Roundup of commentary and analysis on the O’Brien case

In an letter to Wild from the president of the American Sociological Association, Evelyn Nakano Glenn said “Marquette University appears to have violated its own non-discrimination policy as well as the principles of free inquiry that govern all great universities” :

Dear President Wild and Provost Pauly:

As President of the American Sociological Association (ASA), I am profoundly concerned about your decision to rescind your offer to sociologist Dr. Jodi O’Brien to become Dean of the College of Arts and Sciences at Marquette University. The ASA is the national scholarly society for American sociologists with a national and international membership of over 14,000 most of whom are employed in the academy. The ASA has a long-standing record of rejecting any policies or actions in the academy that disqualify candidates who are pursuing scholarly inquiry that is recognized as legitimate within their disciplines. The Code of Ethics of the American

Sociological Association and the explicit policies of our Association also reject any exclusion on the basis age; gender; race; ethnicity; national origin; religion; sexual orientation; disability; health conditions; marital, domestic, or parental status. We regard these standards to reflect the fundamental principles of academic freedom and the core mission of higher education in both scholarship and teaching.

We condemn the action of Marquette University’s senior officials in rescinding its offer to Dr. O’Brien. By doing so, Marquette University appears to have violated its own non-discrimination policy as well as the principles of free inquiry that govern all great universities.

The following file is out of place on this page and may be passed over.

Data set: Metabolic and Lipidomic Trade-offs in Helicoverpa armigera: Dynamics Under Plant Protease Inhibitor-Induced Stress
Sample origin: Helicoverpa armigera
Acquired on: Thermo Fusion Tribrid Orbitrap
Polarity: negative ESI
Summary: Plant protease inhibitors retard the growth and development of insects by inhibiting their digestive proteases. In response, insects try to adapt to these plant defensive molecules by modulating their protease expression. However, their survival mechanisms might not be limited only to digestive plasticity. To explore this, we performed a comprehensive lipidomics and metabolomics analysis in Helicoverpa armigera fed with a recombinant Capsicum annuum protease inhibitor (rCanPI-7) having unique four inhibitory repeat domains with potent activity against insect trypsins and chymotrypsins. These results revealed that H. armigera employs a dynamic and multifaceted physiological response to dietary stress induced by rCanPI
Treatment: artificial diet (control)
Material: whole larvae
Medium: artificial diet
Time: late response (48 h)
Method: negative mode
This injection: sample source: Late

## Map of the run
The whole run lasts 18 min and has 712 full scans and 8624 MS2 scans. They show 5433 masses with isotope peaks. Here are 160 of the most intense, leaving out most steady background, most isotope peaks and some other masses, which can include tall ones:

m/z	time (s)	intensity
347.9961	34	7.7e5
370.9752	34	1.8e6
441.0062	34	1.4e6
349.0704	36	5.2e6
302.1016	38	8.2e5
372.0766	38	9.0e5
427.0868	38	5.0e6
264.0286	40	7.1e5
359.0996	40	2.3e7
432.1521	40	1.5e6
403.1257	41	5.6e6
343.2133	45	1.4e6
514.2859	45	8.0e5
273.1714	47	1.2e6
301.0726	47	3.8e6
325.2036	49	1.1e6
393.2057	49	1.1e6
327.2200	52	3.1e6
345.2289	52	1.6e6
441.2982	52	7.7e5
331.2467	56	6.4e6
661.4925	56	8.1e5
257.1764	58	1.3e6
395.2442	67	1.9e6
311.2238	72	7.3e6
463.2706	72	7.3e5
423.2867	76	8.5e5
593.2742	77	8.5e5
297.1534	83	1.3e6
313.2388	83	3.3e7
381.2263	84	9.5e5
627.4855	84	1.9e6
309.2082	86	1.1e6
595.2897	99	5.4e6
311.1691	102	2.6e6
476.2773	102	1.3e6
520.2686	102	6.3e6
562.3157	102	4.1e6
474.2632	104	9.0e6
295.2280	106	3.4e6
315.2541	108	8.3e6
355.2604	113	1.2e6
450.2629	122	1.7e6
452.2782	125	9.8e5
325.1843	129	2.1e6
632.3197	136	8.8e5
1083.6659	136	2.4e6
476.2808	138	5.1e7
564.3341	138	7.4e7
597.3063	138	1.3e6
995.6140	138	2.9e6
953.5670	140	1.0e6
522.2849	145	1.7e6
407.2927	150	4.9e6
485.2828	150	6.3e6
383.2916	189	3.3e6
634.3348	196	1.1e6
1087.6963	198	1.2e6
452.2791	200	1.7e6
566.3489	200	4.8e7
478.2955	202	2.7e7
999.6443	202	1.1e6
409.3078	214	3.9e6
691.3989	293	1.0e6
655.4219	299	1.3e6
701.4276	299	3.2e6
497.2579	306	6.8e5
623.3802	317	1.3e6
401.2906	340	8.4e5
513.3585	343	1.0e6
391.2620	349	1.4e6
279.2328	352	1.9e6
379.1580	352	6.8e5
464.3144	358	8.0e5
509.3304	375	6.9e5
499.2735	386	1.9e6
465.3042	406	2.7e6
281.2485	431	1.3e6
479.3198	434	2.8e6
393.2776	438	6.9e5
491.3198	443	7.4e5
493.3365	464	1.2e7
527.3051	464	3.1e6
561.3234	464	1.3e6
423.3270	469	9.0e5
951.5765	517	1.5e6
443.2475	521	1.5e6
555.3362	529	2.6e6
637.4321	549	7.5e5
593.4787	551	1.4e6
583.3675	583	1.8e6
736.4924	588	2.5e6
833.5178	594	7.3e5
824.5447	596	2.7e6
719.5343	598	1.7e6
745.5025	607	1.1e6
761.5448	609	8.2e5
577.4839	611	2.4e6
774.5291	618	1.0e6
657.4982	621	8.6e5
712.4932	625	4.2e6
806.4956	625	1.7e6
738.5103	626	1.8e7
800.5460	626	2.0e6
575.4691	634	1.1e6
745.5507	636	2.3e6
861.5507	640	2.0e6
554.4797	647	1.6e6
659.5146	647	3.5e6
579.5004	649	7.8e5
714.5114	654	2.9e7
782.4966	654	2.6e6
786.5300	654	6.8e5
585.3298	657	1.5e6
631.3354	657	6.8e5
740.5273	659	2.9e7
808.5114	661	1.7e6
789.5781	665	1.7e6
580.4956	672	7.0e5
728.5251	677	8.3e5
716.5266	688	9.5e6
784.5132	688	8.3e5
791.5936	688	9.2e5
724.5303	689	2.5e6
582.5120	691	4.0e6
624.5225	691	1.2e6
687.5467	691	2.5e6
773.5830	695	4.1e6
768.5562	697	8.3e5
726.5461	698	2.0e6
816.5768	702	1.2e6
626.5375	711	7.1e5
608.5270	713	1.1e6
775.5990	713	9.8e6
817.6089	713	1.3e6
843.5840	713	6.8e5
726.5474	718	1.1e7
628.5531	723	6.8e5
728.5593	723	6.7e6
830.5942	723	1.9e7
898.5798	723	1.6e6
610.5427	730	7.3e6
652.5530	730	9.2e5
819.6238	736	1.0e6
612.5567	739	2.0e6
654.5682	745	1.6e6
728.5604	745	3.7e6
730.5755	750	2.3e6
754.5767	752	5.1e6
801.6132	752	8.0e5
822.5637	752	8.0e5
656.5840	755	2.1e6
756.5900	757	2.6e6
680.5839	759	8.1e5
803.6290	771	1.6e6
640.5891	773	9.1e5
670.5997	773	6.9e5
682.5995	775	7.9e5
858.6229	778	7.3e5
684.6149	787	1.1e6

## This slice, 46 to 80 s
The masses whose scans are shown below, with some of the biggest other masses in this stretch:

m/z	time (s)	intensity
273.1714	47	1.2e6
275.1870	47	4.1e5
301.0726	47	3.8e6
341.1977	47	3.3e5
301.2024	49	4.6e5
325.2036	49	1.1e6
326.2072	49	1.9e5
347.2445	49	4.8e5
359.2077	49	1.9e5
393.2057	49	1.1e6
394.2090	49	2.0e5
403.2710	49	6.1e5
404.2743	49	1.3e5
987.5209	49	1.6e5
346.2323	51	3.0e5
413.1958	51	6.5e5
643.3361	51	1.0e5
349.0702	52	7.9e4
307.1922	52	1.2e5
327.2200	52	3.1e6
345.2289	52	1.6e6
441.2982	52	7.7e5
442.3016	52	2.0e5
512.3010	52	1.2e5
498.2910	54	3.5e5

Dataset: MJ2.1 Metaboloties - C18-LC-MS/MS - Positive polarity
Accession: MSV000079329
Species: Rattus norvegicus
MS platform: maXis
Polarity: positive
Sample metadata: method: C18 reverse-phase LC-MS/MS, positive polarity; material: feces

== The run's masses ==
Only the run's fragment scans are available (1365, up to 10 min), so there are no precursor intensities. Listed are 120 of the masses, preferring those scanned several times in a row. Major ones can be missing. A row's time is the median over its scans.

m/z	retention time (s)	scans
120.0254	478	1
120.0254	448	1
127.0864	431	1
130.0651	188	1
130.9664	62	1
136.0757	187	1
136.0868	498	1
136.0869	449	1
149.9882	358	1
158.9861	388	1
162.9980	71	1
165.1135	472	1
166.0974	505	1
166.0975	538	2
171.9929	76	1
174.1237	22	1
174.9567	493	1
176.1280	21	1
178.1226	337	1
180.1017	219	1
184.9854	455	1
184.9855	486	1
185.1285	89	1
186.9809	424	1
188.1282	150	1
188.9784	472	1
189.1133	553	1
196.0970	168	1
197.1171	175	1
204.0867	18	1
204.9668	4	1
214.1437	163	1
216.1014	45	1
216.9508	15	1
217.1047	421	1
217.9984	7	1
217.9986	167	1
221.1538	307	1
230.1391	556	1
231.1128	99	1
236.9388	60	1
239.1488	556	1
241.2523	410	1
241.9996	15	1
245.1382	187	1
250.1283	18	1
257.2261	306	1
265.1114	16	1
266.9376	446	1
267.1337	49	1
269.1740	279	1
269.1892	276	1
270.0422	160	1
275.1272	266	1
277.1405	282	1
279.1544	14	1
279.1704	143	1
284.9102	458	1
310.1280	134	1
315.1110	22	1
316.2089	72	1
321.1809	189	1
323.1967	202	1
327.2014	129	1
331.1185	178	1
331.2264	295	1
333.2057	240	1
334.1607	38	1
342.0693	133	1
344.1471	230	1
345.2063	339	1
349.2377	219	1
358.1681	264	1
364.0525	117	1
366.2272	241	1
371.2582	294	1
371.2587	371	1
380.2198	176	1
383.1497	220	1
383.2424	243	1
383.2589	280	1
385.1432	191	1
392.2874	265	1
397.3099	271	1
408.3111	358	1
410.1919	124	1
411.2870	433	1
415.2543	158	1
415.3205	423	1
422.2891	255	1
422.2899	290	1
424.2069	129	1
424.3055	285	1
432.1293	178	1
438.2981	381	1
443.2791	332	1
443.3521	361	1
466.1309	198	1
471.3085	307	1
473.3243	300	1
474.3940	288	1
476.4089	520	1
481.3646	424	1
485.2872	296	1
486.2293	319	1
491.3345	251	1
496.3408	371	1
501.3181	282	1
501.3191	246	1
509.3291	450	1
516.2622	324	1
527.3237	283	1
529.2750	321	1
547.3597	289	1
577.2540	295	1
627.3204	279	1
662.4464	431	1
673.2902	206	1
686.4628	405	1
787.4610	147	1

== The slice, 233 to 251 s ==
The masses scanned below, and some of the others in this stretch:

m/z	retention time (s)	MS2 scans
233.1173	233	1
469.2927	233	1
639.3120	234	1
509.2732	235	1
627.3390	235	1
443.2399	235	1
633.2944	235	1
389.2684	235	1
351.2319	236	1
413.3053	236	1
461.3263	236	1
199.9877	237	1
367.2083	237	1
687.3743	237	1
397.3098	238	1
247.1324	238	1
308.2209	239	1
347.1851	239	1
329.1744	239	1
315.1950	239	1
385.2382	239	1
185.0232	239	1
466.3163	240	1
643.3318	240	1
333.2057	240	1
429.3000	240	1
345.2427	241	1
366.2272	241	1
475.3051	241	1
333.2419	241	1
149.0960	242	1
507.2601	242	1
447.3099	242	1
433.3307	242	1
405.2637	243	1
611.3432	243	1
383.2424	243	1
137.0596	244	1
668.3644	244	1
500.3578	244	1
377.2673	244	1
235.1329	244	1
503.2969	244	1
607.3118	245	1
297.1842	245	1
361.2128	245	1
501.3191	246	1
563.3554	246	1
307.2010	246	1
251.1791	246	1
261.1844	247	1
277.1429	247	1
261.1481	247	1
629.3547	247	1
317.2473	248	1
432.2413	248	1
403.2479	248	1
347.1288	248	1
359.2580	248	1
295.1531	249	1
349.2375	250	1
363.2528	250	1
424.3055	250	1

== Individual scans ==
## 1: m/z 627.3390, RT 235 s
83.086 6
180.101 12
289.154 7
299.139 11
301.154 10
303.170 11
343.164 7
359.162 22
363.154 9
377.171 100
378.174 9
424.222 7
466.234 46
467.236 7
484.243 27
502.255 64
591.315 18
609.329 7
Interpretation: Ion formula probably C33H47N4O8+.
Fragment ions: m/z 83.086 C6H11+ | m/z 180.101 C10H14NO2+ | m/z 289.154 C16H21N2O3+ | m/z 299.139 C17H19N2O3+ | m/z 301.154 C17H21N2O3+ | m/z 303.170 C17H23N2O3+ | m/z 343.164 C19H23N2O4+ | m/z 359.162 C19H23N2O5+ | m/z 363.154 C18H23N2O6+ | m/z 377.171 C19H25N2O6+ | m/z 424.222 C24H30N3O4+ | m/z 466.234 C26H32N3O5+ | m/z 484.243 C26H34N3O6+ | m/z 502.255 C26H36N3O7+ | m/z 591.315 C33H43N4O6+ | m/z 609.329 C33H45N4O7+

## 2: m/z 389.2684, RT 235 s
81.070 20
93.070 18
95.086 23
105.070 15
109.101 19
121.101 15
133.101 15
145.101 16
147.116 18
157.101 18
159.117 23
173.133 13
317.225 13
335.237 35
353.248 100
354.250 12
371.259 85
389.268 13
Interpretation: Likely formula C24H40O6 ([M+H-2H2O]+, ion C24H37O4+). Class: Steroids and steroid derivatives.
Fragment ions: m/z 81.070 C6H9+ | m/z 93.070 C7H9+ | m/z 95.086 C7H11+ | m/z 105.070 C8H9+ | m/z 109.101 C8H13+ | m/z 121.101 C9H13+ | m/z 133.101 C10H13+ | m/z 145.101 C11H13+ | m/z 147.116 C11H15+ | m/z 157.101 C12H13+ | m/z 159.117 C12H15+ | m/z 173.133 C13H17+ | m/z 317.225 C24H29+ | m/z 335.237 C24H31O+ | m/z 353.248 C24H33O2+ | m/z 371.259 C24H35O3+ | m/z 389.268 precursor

As a scientific discipline, sociology seeks to develop theoretical and empirical understanding of complex social structures and social processes through research and scholarship. This often means that sociologists’ legitimate lines of inquiry take them into areas that can be fraught with cultural and social conflict. The scholarship of sociology, however, cannot abandon these areas; indeed, in its search to contribute to learning and social well-being, sociology explicitly promotes the vitality and diversity of research within our discipline. The ASA has 50 special interest sections as part of our organizational structure that reflect this diversity. From sections on Peace, War, and Social Conflict and the Sociology of Education, to a section-in-formation

on Altruism and Social Solidarity and the Section on the Sociology of Religion, to the long-standing Section on Sex and Gender and the Section on Sexualities, these intellectual communities reflect areas of active sociological scholarship. As the publisher of nine major scholarly journals in sociology, the ASA includes high-quality, peer-reviewed research in all these areas of scientific inquiry.

As a major institution of higher education, Marquette University should acknowledge the professional and personal harm it has done to Dr. O’Brien by rescinding its offer to her. Similarly, the university should recognize that, by its action, Marquette has broken the principles of academic freedom and professional collegiality and damaged the university’s own stature as an institution of higher education.

As President of the American Sociological Association, I request that Marquette University affirm its dedication to non-discrimination and principles of academic freedom by extending an invitation to Dr. Jodi O’Brien to be Dean of the College of Arts and Sciences that includes a

statement that the University desires her leadership. We are hopeful that Marquette may still have the privilege of having this outstanding sociologist within its community of scholars and leaders.

Sincerely yours,

Evelyn Nakano Glenn, PhD

President, American Sociological Association

Director, Center for Race and Gender, and

Professor, Gender and Women’s Studies and Ethnic Studies

University of California, Berkeley

USA Today springboards from our case and wonders if there is a “stained class ceiling” at Catholic universities: